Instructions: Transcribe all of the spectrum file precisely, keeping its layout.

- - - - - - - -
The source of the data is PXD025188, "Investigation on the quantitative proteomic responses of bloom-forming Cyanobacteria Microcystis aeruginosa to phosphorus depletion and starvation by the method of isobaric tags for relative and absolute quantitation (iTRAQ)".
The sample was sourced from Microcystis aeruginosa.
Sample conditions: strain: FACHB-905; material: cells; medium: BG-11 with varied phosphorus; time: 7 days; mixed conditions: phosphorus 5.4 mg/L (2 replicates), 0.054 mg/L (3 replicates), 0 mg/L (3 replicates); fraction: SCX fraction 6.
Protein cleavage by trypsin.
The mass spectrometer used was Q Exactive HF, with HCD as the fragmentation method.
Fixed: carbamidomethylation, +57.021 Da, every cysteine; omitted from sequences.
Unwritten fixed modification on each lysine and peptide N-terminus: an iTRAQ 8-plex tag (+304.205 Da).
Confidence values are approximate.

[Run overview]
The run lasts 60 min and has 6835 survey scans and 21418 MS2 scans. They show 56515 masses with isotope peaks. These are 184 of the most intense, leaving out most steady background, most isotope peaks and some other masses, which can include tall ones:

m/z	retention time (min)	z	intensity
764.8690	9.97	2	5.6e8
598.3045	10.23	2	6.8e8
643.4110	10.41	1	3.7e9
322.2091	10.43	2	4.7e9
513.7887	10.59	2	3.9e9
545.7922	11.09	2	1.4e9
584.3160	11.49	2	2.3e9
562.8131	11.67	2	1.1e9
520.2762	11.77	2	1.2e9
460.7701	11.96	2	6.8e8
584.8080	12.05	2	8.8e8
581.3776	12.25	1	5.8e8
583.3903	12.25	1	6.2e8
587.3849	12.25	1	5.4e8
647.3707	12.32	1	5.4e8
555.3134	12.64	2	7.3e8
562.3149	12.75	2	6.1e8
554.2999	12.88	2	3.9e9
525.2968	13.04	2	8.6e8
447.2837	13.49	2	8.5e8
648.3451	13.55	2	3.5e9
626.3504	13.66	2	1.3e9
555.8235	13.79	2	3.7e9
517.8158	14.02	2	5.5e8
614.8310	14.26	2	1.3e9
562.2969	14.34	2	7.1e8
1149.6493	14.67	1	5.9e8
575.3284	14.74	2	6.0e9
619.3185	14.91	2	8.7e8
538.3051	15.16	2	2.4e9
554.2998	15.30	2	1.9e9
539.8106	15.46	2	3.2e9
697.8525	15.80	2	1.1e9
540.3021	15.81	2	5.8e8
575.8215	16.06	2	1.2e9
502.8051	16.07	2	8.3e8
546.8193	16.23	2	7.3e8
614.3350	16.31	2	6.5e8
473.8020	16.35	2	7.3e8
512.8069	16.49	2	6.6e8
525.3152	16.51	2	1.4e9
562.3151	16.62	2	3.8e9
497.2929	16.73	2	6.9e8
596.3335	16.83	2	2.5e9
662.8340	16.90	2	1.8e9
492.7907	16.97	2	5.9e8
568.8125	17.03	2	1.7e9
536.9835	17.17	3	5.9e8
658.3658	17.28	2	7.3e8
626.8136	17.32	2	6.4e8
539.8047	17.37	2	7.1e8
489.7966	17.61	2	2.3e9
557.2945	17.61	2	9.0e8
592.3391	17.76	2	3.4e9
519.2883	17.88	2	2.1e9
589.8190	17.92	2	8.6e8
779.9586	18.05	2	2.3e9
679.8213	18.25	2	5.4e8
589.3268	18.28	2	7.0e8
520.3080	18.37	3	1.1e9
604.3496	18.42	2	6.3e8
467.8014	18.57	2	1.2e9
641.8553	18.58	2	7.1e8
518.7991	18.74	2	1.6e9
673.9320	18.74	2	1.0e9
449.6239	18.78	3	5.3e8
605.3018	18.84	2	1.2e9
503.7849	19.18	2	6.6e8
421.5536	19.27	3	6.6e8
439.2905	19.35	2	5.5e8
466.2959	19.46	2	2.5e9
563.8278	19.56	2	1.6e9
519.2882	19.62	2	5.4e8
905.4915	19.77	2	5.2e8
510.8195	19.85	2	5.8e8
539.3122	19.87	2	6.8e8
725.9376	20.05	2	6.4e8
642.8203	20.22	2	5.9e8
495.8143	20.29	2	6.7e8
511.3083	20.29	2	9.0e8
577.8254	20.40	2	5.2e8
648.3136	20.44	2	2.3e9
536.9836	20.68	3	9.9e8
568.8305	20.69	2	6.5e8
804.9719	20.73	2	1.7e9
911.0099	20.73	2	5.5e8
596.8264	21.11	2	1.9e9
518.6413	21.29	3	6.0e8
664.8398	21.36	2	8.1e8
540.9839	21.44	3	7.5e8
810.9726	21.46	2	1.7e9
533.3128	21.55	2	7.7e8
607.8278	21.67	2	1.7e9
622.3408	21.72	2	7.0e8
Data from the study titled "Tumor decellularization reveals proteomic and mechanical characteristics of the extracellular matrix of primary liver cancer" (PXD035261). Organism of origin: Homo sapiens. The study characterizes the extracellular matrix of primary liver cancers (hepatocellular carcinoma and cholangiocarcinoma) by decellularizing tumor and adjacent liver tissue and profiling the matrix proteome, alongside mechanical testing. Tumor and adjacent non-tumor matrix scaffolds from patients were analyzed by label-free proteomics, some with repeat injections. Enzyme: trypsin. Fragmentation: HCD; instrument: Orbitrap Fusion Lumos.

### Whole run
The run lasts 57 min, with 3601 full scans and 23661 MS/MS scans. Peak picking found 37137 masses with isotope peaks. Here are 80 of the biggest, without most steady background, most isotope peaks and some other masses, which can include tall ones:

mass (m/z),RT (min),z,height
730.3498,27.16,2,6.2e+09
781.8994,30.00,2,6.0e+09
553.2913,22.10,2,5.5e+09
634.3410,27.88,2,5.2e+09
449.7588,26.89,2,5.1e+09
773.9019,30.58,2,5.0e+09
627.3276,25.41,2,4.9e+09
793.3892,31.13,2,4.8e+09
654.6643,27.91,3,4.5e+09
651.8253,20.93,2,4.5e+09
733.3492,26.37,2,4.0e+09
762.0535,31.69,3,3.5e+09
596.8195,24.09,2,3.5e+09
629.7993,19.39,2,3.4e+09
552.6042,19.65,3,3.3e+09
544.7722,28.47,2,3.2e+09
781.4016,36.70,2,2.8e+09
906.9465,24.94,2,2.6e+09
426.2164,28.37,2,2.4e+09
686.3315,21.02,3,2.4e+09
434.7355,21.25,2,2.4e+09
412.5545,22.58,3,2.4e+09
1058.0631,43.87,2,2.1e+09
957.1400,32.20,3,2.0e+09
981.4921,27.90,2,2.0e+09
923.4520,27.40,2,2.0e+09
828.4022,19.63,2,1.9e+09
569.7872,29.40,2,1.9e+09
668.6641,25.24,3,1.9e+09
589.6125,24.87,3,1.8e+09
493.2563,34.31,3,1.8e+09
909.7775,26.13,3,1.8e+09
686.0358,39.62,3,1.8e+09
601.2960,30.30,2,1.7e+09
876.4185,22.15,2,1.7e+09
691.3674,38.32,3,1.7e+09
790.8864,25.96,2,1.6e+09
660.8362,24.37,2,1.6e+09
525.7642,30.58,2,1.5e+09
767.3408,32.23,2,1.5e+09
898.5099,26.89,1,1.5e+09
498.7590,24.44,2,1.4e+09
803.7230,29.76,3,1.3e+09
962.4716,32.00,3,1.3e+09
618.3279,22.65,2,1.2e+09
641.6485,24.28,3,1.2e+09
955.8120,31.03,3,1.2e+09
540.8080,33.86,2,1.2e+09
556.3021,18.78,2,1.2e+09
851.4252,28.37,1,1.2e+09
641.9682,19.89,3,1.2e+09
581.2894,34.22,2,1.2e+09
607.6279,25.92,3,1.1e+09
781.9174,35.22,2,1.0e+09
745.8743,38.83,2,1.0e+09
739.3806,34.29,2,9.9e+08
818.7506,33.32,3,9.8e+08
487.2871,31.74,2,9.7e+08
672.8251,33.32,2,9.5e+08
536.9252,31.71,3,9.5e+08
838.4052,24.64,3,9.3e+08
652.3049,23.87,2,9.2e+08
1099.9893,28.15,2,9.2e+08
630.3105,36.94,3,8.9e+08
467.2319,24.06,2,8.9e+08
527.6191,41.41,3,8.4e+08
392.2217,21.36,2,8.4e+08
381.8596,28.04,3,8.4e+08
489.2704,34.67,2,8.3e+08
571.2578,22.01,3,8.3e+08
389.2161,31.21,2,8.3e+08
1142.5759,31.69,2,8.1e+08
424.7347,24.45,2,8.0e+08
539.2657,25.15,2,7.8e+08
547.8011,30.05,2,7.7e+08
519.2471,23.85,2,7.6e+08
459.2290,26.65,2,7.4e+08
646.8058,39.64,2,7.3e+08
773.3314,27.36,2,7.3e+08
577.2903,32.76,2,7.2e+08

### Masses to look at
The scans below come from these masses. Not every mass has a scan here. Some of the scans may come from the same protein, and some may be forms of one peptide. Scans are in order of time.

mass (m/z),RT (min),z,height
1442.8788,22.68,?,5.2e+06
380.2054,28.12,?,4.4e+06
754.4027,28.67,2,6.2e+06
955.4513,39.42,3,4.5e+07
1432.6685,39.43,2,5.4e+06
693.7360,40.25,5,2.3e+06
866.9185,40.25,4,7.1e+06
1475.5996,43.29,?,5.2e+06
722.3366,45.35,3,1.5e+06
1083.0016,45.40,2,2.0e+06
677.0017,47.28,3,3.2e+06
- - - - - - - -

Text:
The source of the data is PXD025188, "Investigation on the quantitative proteomic responses of bloom-forming Cyanobacteria Microcystis aeruginosa to phosphorus depletion and starvation by the method of isobaric tags for relative and absolute quantitation (iTRAQ)".
The sample was sourced from Microcystis aeruginosa.
Sample conditions: strain: FACHB-905; material: cells; medium: BG-11 with varied phosphorus; time: 7 days; mixed conditions: phosphorus 5.4 mg/L (2 replicates), 0.054 mg/L (3 replicates), 0 mg/L (3 replicates); fraction: SCX fraction 6.
Protein cleavage by trypsin.
The mass spectrometer used was Q Exactive HF, with HCD as the fragmentation method.
Fixed: carbamidomethylation, +57.021 Da, every cysteine; omitted from sequences.
Unwritten fixed modification on each lysine and peptide N-terminus: an iTRAQ 8-plex tag (+304.205 Da).
Confidence values are approximate.

[Run overview]
The run lasts 60 min and has 6835 survey scans and 21418 MS2 scans. They show 56515 masses with isotope peaks. These are 184 of the most intense, leaving out most steady background, most isotope peaks and some other masses, which can include tall ones:

m/z	retention time (min)	z	intensity
764.8690	9.97	2	5.6e8
598.3045	10.23	2	6.8e8
643.4110	10.41	1	3.7e9
322.2091	10.43	2	4.7e9
513.7887	10.59	2	3.9e9
545.7922	11.09	2	1.4e9
584.3160	11.49	2	2.3e9
562.8131	11.67	2	1.1e9
520.2762	11.77	2	1.2e9
460.7701	11.96	2	6.8e8
584.8080	12.05	2	8.8e8
581.3776	12.25	1	5.8e8
583.3903	12.25	1	6.2e8
587.3849	12.25	1	5.4e8
647.3707	12.32	1	5.4e8
555.3134	12.64	2	7.3e8
562.3149	12.75	2	6.1e8
554.2999	12.88	2	3.9e9
525.2968	13.04	2	8.6e8
447.2837	13.49	2	8.5e8
648.3451	13.55	2	3.5e9
626.3504	13.66	2	1.3e9
555.8235	13.79	2	3.7e9
517.8158	14.02	2	5.5e8
614.8310	14.26	2	1.3e9
562.2969	14.34	2	7.1e8
1149.6493	14.67	1	5.9e8
575.3284	14.74	2	6.0e9
619.3185	14.91	2	8.7e8
538.3051	15.16	2	2.4e9
554.2998	15.30	2	1.9e9
539.8106	15.46	2	3.2e9
697.8525	15.80	2	1.1e9
540.3021	15.81	2	5.8e8
575.8215	16.06	2	1.2e9
502.8051	16.07	2	8.3e8
546.8193	16.23	2	7.3e8
614.3350	16.31	2	6.5e8
473.8020	16.35	2	7.3e8
512.8069	16.49	2	6.6e8
525.3152	16.51	2	1.4e9
562.3151	16.62	2	3.8e9
497.2929	16.73	2	6.9e8
596.3335	16.83	2	2.5e9
662.8340	16.90	2	1.8e9
492.7907	16.97	2	5.9e8
568.8125	17.03	2	1.7e9
536.9835	17.17	3	5.9e8
658.3658	17.28	2	7.3e8
626.8136	17.32	2	6.4e8
539.8047	17.37	2	7.1e8
489.7966	17.61	2	2.3e9
557.2945	17.61	2	9.0e8
592.3391	17.76	2	3.4e9
519.2883	17.88	2	2.1e9
589.8190	17.92	2	8.6e8
779.9586	18.05	2	2.3e9
679.8213	18.25	2	5.4e8
589.3268	18.28	2	7.0e8
520.3080	18.37	3	1.1e9
604.3496	18.42	2	6.3e8
467.8014	18.57	2	1.2e9
641.8553	18.58	2	7.1e8
518.7991	18.74	2	1.6e9
673.9320	18.74	2	1.0e9
449.6239	18.78	3	5.3e8
605.3018	18.84	2	1.2e9
503.7849	19.18	2	6.6e8
421.5536	19.27	3	6.6e8
439.2905	19.35	2	5.5e8
466.2959	19.46	2	2.5e9
563.8278	19.56	2	1.6e9
519.2882	19.62	2	5.4e8
905.4915	19.77	2	5.2e8
510.8195	19.85	2	5.8e8
539.3122	19.87	2	6.8e8
725.9376	20.05	2	6.4e8
642.8203	20.22	2	5.9e8
495.8143	20.29	2	6.7e8
511.3083	20.29	2	9.0e8
577.8254	20.40	2	5.2e8
648.3136	20.44	2	2.3e9
536.9836	20.68	3	9.9e8
568.8305	20.69	2	6.5e8
804.9719	20.73	2	1.7e9
911.0099	20.73	2	5.5e8
596.8264	21.11	2	1.9e9
518.6413	21.29	3	6.0e8
664.8398	21.36	2	8.1e8
540.9839	21.44	3	7.5e8
810.9726	21.46	2	1.7e9
533.3128	21.55	2	7.7e8
607.8278	21.67	2	1.7e9
622.3408	21.72	2	7.0e8
Data from the study titled "Tumor decellularization reveals proteomic and mechanical characteristics of the extracellular matrix of primary liver cancer" (PXD035261). Organism of origin: Homo sapiens. The study characterizes the extracellular matrix of primary liver cancers (hepatocellular carcinoma and cholangiocarcinoma) by decellularizing tumor and adjacent liver tissue and profiling the matrix proteome, alongside mechanical testing. Tumor and adjacent non-tumor matrix scaffolds from patients were analyzed by label-free proteomics, some with repeat injections. Enzyme: trypsin. Fragmentation: HCD; instrument: Orbitrap Fusion Lumos.

### Whole run
The run lasts 57 min, with 3601 full scans and 23661 MS/MS scans. Peak picking found 37137 masses with isotope peaks. Here are 80 of the biggest, without most steady background, most isotope peaks and some other masses, which can include tall ones:

mass (m/z),RT (min),z,height
730.3498,27.16,2,6.2e+09
781.8994,30.00,2,6.0e+09
553.2913,22.10,2,5.5e+09
634.3410,27.88,2,5.2e+09
449.7588,26.89,2,5.1e+09
773.9019,30.58,2,5.0e+09
627.3276,25.41,2,4.9e+09
793.3892,31.13,2,4.8e+09
654.6643,27.91,3,4.5e+09
651.8253,20.93,2,4.5e+09
733.3492,26.37,2,4.0e+09
762.0535,31.69,3,3.5e+09
596.8195,24.09,2,3.5e+09
629.7993,19.39,2,3.4e+09
552.6042,19.65,3,3.3e+09
544.7722,28.47,2,3.2e+09
781.4016,36.70,2,2.8e+09
906.9465,24.94,2,2.6e+09
426.2164,28.37,2,2.4e+09
686.3315,21.02,3,2.4e+09
434.7355,21.25,2,2.4e+09
412.5545,22.58,3,2.4e+09
1058.0631,43.87,2,2.1e+09
957.1400,32.20,3,2.0e+09
981.4921,27.90,2,2.0e+09
923.4520,27.40,2,2.0e+09
828.4022,19.63,2,1.9e+09
569.7872,29.40,2,1.9e+09
668.6641,25.24,3,1.9e+09
589.6125,24.87,3,1.8e+09
493.2563,34.31,3,1.8e+09
909.7775,26.13,3,1.8e+09
686.0358,39.62,3,1.8e+09
601.2960,30.30,2,1.7e+09
876.4185,22.15,2,1.7e+09
691.3674,38.32,3,1.7e+09
790.8864,25.96,2,1.6e+09
660.8362,24.37,2,1.6e+09
525.7642,30.58,2,1.5e+09
767.3408,32.23,2,1.5e+09
898.5099,26.89,1,1.5e+09
498.7590,24.44,2,1.4e+09
803.7230,29.76,3,1.3e+09
962.4716,32.00,3,1.3e+09
618.3279,22.65,2,1.2e+09
641.6485,24.28,3,1.2e+09
955.8120,31.03,3,1.2e+09
540.8080,33.86,2,1.2e+09
556.3021,18.78,2,1.2e+09
851.4252,28.37,1,1.2e+09
641.9682,19.89,3,1.2e+09
581.2894,34.22,2,1.2e+09
607.6279,25.92,3,1.1e+09
781.9174,35.22,2,1.0e+09
745.8743,38.83,2,1.0e+09
739.3806,34.29,2,9.9e+08
818.7506,33.32,3,9.8e+08
487.2871,31.74,2,9.7e+08
672.8251,33.32,2,9.5e+08
536.9252,31.71,3,9.5e+08
838.4052,24.64,3,9.3e+08
652.3049,23.87,2,9.2e+08
1099.9893,28.15,2,9.2e+08
630.3105,36.94,3,8.9e+08
467.2319,24.06,2,8.9e+08
527.6191,41.41,3,8.4e+08
392.2217,21.36,2,8.4e+08
381.8596,28.04,3,8.4e+08
489.2704,34.67,2,8.3e+08
571.2578,22.01,3,8.3e+08
389.2161,31.21,2,8.3e+08
1142.5759,31.69,2,8.1e+08
424.7347,24.45,2,8.0e+08
539.2657,25.15,2,7.8e+08
547.8011,30.05,2,7.7e+08
519.2471,23.85,2,7.6e+08
459.2290,26.65,2,7.4e+08
646.8058,39.64,2,7.3e+08
773.3314,27.36,2,7.3e+08
577.2903,32.76,2,7.2e+08

### Masses to look at
The scans below come from these masses. Not every mass has a scan here. Some of the scans may come from the same protein, and some may be forms of one peptide. Scans are in order of time.

mass (m/z),RT (min),z,height
1442.8788,22.68,?,5.2e+06
380.2054,28.12,?,4.4e+06
754.4027,28.67,2,6.2e+06
955.4513,39.42,3,4.5e+07
1432.6685,39.43,2,5.4e+06
693.7360,40.25,5,2.3e+06
866.9185,40.25,4,7.1e+06
1475.5996,43.29,?,5.2e+06
722.3366,45.35,3,1.5e+06
1083.0016,45.40,2,2.0e+06
677.0017,47.28,3,3.2e+06